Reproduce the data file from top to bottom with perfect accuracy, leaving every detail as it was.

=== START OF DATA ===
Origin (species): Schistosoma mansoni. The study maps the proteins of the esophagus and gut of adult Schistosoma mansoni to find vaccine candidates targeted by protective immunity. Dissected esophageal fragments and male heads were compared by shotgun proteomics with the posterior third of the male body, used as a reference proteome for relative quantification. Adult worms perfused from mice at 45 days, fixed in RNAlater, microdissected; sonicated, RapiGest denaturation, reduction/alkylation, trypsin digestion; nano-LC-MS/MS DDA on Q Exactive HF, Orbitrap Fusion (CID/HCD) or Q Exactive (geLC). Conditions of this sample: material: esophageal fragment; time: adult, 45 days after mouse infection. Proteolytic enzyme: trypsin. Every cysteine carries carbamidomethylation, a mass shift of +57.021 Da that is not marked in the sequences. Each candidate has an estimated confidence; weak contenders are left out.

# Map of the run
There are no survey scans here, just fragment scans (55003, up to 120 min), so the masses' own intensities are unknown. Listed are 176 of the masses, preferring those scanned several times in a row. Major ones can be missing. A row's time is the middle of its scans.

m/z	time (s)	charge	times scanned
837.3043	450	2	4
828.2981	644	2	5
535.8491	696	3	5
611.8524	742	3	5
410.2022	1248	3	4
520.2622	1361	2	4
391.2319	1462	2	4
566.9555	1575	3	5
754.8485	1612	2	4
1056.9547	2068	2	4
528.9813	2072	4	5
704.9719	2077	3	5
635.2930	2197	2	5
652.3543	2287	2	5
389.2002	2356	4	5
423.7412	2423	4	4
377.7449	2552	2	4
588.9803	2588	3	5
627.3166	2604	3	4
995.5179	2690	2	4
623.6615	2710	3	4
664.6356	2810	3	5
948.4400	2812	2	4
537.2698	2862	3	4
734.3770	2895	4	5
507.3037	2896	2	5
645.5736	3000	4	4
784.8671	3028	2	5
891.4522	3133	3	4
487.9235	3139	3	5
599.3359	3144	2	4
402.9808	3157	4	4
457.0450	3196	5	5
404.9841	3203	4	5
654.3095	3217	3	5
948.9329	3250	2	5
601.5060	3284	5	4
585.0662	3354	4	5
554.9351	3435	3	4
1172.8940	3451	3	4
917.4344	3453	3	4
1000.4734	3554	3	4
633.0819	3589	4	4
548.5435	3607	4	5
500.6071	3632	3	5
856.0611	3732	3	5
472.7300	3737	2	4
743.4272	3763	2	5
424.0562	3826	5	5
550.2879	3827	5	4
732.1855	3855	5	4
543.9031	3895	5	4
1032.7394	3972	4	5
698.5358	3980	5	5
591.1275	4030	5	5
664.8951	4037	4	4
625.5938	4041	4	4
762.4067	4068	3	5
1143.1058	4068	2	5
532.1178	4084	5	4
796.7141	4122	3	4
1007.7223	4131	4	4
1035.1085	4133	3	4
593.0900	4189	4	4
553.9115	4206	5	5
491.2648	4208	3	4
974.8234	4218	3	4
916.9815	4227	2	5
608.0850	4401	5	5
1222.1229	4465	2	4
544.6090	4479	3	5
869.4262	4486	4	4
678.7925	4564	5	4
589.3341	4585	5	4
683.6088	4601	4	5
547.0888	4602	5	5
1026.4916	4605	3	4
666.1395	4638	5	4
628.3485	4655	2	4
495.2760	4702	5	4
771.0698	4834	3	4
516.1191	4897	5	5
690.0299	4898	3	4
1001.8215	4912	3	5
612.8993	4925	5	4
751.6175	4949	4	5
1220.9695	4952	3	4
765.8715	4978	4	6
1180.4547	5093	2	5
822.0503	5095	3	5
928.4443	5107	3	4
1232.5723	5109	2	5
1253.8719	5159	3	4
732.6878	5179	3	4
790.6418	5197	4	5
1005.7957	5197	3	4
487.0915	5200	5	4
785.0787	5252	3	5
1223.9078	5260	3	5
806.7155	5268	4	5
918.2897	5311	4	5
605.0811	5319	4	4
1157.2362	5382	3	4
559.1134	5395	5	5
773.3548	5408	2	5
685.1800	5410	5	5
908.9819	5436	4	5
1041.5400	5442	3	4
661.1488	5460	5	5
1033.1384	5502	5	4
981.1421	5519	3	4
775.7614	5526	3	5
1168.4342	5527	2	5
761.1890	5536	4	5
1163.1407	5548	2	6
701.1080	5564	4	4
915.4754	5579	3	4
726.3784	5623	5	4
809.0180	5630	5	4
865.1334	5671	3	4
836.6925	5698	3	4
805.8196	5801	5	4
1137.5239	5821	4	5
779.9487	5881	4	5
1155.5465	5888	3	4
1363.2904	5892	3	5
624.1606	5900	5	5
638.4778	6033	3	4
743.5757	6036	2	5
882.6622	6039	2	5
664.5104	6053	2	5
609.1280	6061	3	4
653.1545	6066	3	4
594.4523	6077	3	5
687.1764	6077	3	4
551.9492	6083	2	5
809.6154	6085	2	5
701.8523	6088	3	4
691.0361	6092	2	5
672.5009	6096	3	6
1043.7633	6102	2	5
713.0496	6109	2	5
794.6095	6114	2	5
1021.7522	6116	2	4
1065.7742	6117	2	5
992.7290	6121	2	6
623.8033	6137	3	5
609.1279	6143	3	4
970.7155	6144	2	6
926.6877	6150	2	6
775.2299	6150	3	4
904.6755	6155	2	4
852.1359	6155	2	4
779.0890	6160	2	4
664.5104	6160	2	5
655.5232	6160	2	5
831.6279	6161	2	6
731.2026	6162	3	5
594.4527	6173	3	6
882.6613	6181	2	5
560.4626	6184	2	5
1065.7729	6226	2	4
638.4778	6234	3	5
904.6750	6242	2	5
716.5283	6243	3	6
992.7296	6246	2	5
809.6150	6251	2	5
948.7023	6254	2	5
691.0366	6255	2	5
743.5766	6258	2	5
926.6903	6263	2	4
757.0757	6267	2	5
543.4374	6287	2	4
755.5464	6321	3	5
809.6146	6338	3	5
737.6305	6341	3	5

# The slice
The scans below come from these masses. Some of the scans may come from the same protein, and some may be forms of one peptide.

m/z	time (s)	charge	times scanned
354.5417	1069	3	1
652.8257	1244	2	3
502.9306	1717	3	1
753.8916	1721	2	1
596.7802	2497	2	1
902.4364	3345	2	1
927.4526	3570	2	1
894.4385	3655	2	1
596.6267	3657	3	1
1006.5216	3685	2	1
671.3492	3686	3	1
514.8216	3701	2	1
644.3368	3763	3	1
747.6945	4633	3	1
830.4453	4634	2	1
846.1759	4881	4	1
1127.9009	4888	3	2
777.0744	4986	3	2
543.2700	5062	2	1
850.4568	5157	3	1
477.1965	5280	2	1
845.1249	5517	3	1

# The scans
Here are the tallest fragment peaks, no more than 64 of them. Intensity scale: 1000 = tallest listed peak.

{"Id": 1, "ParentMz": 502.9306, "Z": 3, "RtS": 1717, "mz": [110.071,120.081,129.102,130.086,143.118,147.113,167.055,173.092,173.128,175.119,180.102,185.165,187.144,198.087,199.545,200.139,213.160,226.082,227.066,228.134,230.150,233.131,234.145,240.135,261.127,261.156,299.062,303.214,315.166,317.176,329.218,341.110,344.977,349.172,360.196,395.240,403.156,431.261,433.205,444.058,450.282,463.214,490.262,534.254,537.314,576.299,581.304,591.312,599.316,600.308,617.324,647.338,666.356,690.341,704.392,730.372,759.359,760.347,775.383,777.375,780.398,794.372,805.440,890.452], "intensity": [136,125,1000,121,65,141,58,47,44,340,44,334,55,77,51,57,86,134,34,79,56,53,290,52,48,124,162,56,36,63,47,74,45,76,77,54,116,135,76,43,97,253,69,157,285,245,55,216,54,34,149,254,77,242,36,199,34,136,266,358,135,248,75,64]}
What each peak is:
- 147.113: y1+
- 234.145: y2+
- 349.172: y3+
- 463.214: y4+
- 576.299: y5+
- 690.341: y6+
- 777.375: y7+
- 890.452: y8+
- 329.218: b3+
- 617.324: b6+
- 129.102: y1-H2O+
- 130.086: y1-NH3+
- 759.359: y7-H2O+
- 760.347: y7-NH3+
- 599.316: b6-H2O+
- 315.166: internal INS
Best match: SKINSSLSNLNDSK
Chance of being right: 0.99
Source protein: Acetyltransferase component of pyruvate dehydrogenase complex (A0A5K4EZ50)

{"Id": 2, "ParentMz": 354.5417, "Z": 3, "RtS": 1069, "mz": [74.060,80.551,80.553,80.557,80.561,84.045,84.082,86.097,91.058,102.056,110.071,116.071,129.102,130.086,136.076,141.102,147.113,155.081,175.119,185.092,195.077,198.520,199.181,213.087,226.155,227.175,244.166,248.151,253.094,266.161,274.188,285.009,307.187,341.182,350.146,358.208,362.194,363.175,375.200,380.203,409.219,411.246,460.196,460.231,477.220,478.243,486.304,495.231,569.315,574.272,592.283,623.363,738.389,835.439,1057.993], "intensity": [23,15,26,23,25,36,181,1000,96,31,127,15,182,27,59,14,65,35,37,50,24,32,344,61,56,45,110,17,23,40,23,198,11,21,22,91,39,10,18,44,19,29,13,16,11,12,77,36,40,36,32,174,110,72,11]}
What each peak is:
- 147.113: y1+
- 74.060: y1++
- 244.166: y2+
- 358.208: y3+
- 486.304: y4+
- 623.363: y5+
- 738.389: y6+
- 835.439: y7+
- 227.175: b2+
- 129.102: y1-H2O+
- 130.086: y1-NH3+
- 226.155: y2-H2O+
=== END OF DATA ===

Origin (species): Schistosoma mansoni. The study maps the proteins of the esophagus and gut of adult Schistosoma mansoni to find vaccine candidates targeted by protective immunity. Dissected esophageal fragments and male heads were compared by shotgun proteomics with the posterior third of the male body, used as a reference proteome for relative quantification. Adult worms perfused from mice at 45 days, fixed in RNAlater, microdissected; sonicated, RapiGest denaturation, reduction/alkylation, trypsin digestion; nano-LC-MS/MS DDA on Q Exactive HF, Orbitrap Fusion (CID/HCD) or Q Exactive (geLC). Conditions of this sample: material: esophageal fragment; time: adult, 45 days after mouse infection. Proteolytic enzyme: trypsin. Every cysteine carries carbamidomethylation, a mass shift of +57.021 Da that is not marked in the sequences. Each candidate has an estimated confidence; weak contenders are left out.

# Map of the run
There are no survey scans here, just fragment scans (55003, up to 120 min), so the masses' own intensities are unknown. Listed are 176 of the masses, preferring those scanned several times in a row. Major ones can be missing. A row's time is the middle of its scans.

m/z	time (s)	charge	times scanned
837.3043	450	2	4
828.2981	644	2	5
535.8491	696	3	5
611.8524	742	3	5
410.2022	1248	3	4
520.2622	1361	2	4
391.2319	1462	2	4
566.9555	1575	3	5
754.8485	1612	2	4
1056.9547	2068	2	4
528.9813	2072	4	5
704.9719	2077	3	5
635.2930	2197	2	5
652.3543	2287	2	5
389.2002	2356	4	5
423.7412	2423	4	4
377.7449	2552	2	4
588.9803	2588	3	5
627.3166	2604	3	4
995.5179	2690	2	4
623.6615	2710	3	4
664.6356	2810	3	5
948.4400	2812	2	4
537.2698	2862	3	4
734.3770	2895	4	5
507.3037	2896	2	5
645.5736	3000	4	4
784.8671	3028	2	5
891.4522	3133	3	4
487.9235	3139	3	5
599.3359	3144	2	4
402.9808	3157	4	4
457.0450	3196	5	5
404.9841	3203	4	5
654.3095	3217	3	5
948.9329	3250	2	5
601.5060	3284	5	4
585.0662	3354	4	5
554.9351	3435	3	4
1172.8940	3451	3	4
917.4344	3453	3	4
1000.4734	3554	3	4
633.0819	3589	4	4
548.5435	3607	4	5
500.6071	3632	3	5
856.0611	3732	3	5
472.7300	3737	2	4
743.4272	3763	2	5
424.0562	3826	5	5
550.2879	3827	5	4
732.1855	3855	5	4
543.9031	3895	5	4
1032.7394	3972	4	5
698.5358	3980	5	5
591.1275	4030	5	5
664.8951	4037	4	4
625.5938	4041	4	4
762.4067	4068	3	5
1143.1058	4068	2	5
532.1178	4084	5	4
796.7141	4122	3	4
1007.7223	4131	4	4
1035.1085	4133	3	4
593.0900	4189	4	4
553.9115	4206	5	5
491.2648	4208	3	4
974.8234	4218	3	4
916.9815	4227	2	5
608.0850	4401	5	5
1222.1229	4465	2	4
544.6090	4479	3	5
869.4262	4486	4	4
678.7925	4564	5	4
589.3341	4585	5	4
683.6088	4601	4	5
547.0888	4602	5	5
1026.4916	4605	3	4
666.1395	4638	5	4
628.3485	4655	2	4
495.2760	4702	5	4
771.0698	4834	3	4
516.1191	4897	5	5
690.0299	4898	3	4
1001.8215	4912	3	5
612.8993	4925	5	4
751.6175	4949	4	5
1220.9695	4952	3	4
765.8715	4978	4	6
1180.4547	5093	2	5
822.0503	5095	3	5
928.4443	5107	3	4
1232.5723	5109	2	5
1253.8719	5159	3	4
732.6878	5179	3	4
790.6418	5197	4	5
1005.7957	5197	3	4
487.0915	5200	5	4
785.0787	5252	3	5
1223.9078	5260	3	5
806.7155	5268	4	5
918.2897	5311	4	5
605.0811	5319	4	4
1157.2362	5382	3	4
559.1134	5395	5	5
773.3548	5408	2	5
685.1800	5410	5	5
908.9819	5436	4	5
1041.5400	5442	3	4
661.1488	5460	5	5
1033.1384	5502	5	4
981.1421	5519	3	4
775.7614	5526	3	5
1168.4342	5527	2	5
761.1890	5536	4	5
1163.1407	5548	2	6
701.1080	5564	4	4
915.4754	5579	3	4
726.3784	5623	5	4
809.0180	5630	5	4
865.1334	5671	3	4
836.6925	5698	3	4
805.8196	5801	5	4
1137.5239	5821	4	5
779.9487	5881	4	5
1155.5465	5888	3	4
1363.2904	5892	3	5
624.1606	5900	5	5
638.4778	6033	3	4
743.5757	6036	2	5
882.6622	6039	2	5
664.5104	6053	2	5
609.1280	6061	3	4
653.1545	6066	3	4
594.4523	6077	3	5
687.1764	6077	3	4
551.9492	6083	2	5
809.6154	6085	2	5
701.8523	6088	3	4
691.0361	6092	2	5
672.5009	6096	3	6
1043.7633	6102	2	5
713.0496	6109	2	5
794.6095	6114	2	5
1021.7522	6116	2	4
1065.7742	6117	2	5
992.7290	6121	2	6
623.8033	6137	3	5
609.1279	6143	3	4
970.7155	6144	2	6
926.6877	6150	2	6
775.2299	6150	3	4
904.6755	6155	2	4
852.1359	6155	2	4
779.0890	6160	2	4
664.5104	6160	2	5
655.5232	6160	2	5
831.6279	6161	2	6
731.2026	6162	3	5
594.4527	6173	3	6
882.6613	6181	2	5
560.4626	6184	2	5
1065.7729	6226	2	4
638.4778	6234	3	5
904.6750	6242	2	5
716.5283	6243	3	6
992.7296	6246	2	5
809.6150	6251	2	5
948.7023	6254	2	5
691.0366	6255	2	5
743.5766	6258	2	5
926.6903	6263	2	4
757.0757	6267	2	5
543.4374	6287	2	4
755.5464	6321	3	5
809.6146	6338	3	5
737.6305	6341	3	5

# The slice
The scans below come from these masses. Some of the scans may come from the same protein, and some may be forms of one peptide.

m/z	time (s)	charge	times scanned
354.5417	1069	3	1
652.8257	1244	2	3
502.9306	1717	3	1
753.8916	1721	2	1
596.7802	2497	2	1
902.4364	3345	2	1
927.4526	3570	2	1
894.4385	3655	2	1
596.6267	3657	3	1
1006.5216	3685	2	1
671.3492	3686	3	1
514.8216	3701	2	1
644.3368	3763	3	1
747.6945	4633	3	1
830.4453	4634	2	1
846.1759	4881	4	1
1127.9009	4888	3	2
777.0744	4986	3	2
543.2700	5062	2	1
850.4568	5157	3	1
477.1965	5280	2	1
845.1249	5517	3	1

# The scans
Here are the tallest fragment peaks, no more than 64 of them. Intensity scale: 1000 = tallest listed peak.

{"Id": 1, "ParentMz": 502.9306, "Z": 3, "RtS": 1717, "mz": [110.071,120.081,129.102,130.086,143.118,147.113,167.055,173.092,173.128,175.119,180.102,185.165,187.144,198.087,199.545,200.139,213.160,226.082,227.066,228.134,230.150,233.131,234.145,240.135,261.127,261.156,299.062,303.214,315.166,317.176,329.218,341.110,344.977,349.172,360.196,395.240,403.156,431.261,433.205,444.058,450.282,463.214,490.262,534.254,537.314,576.299,581.304,591.312,599.316,600.308,617.324,647.338,666.356,690.341,704.392,730.372,759.359,760.347,775.383,777.375,780.398,794.372,805.440,890.452], "intensity": [136,125,1000,121,65,141,58,47,44,340,44,334,55,77,51,57,86,134,34,79,56,53,290,52,48,124,162,56,36,63,47,74,45,76,77,54,116,135,76,43,97,253,69,157,285,245,55,216,54,34,149,254,77,242,36,199,34,136,266,358,135,248,75,64]}
What each peak is:
- 147.113: y1+
- 234.145: y2+
- 349.172: y3+
- 463.214: y4+
- 576.299: y5+
- 690.341: y6+
- 777.375: y7+
- 890.452: y8+
- 329.218: b3+
- 617.324: b6+
- 129.102: y1-H2O+
- 130.086: y1-NH3+
- 759.359: y7-H2O+
- 760.347: y7-NH3+
- 599.316: b6-H2O+
- 315.166: internal INS
Best match: SKINSSLSNLNDSK
Chance of being right: 0.99
Source protein: Acetyltransferase component of pyruvate dehydrogenase complex (A0A5K4EZ50)

{"Id": 2, "ParentMz": 354.5417, "Z": 3, "RtS": 1069, "mz": [74.060,80.551,80.553,80.557,80.561,84.045,84.082,86.097,91.058,102.056,110.071,116.071,129.102,130.086,136.076,141.102,147.113,155.081,175.119,185.092,195.077,198.520,199.181,213.087,226.155,227.175,244.166,248.151,253.094,266.161,274.188,285.009,307.187,341.182,350.146,358.208,362.194,363.175,375.200,380.203,409.219,411.246,460.196,460.231,477.220,478.243,486.304,495.231,569.315,574.272,592.283,623.363,738.389,835.439,1057.993], "intensity": [23,15,26,23,25,36,181,1000,96,31,127,15,182,27,59,14,65,35,37,50,24,32,344,61,56,45,110,17,23,40,23,198,11,21,22,91,39,10,18,44,19,29,13,16,11,12,77,36,40,36,32,174,110,72,11]}
What each peak is:
- 147.113: y1+
- 74.060: y1++
- 244.166: y2+
- 358.208: y3+
- 486.304: y4+
- 623.363: y5+
- 738.389: y6+
- 835.439: y7+
- 227.175: b2+
- 129.102: y1-H2O+
- 130.086: y1-NH3+
- 226.155: y2-H2O+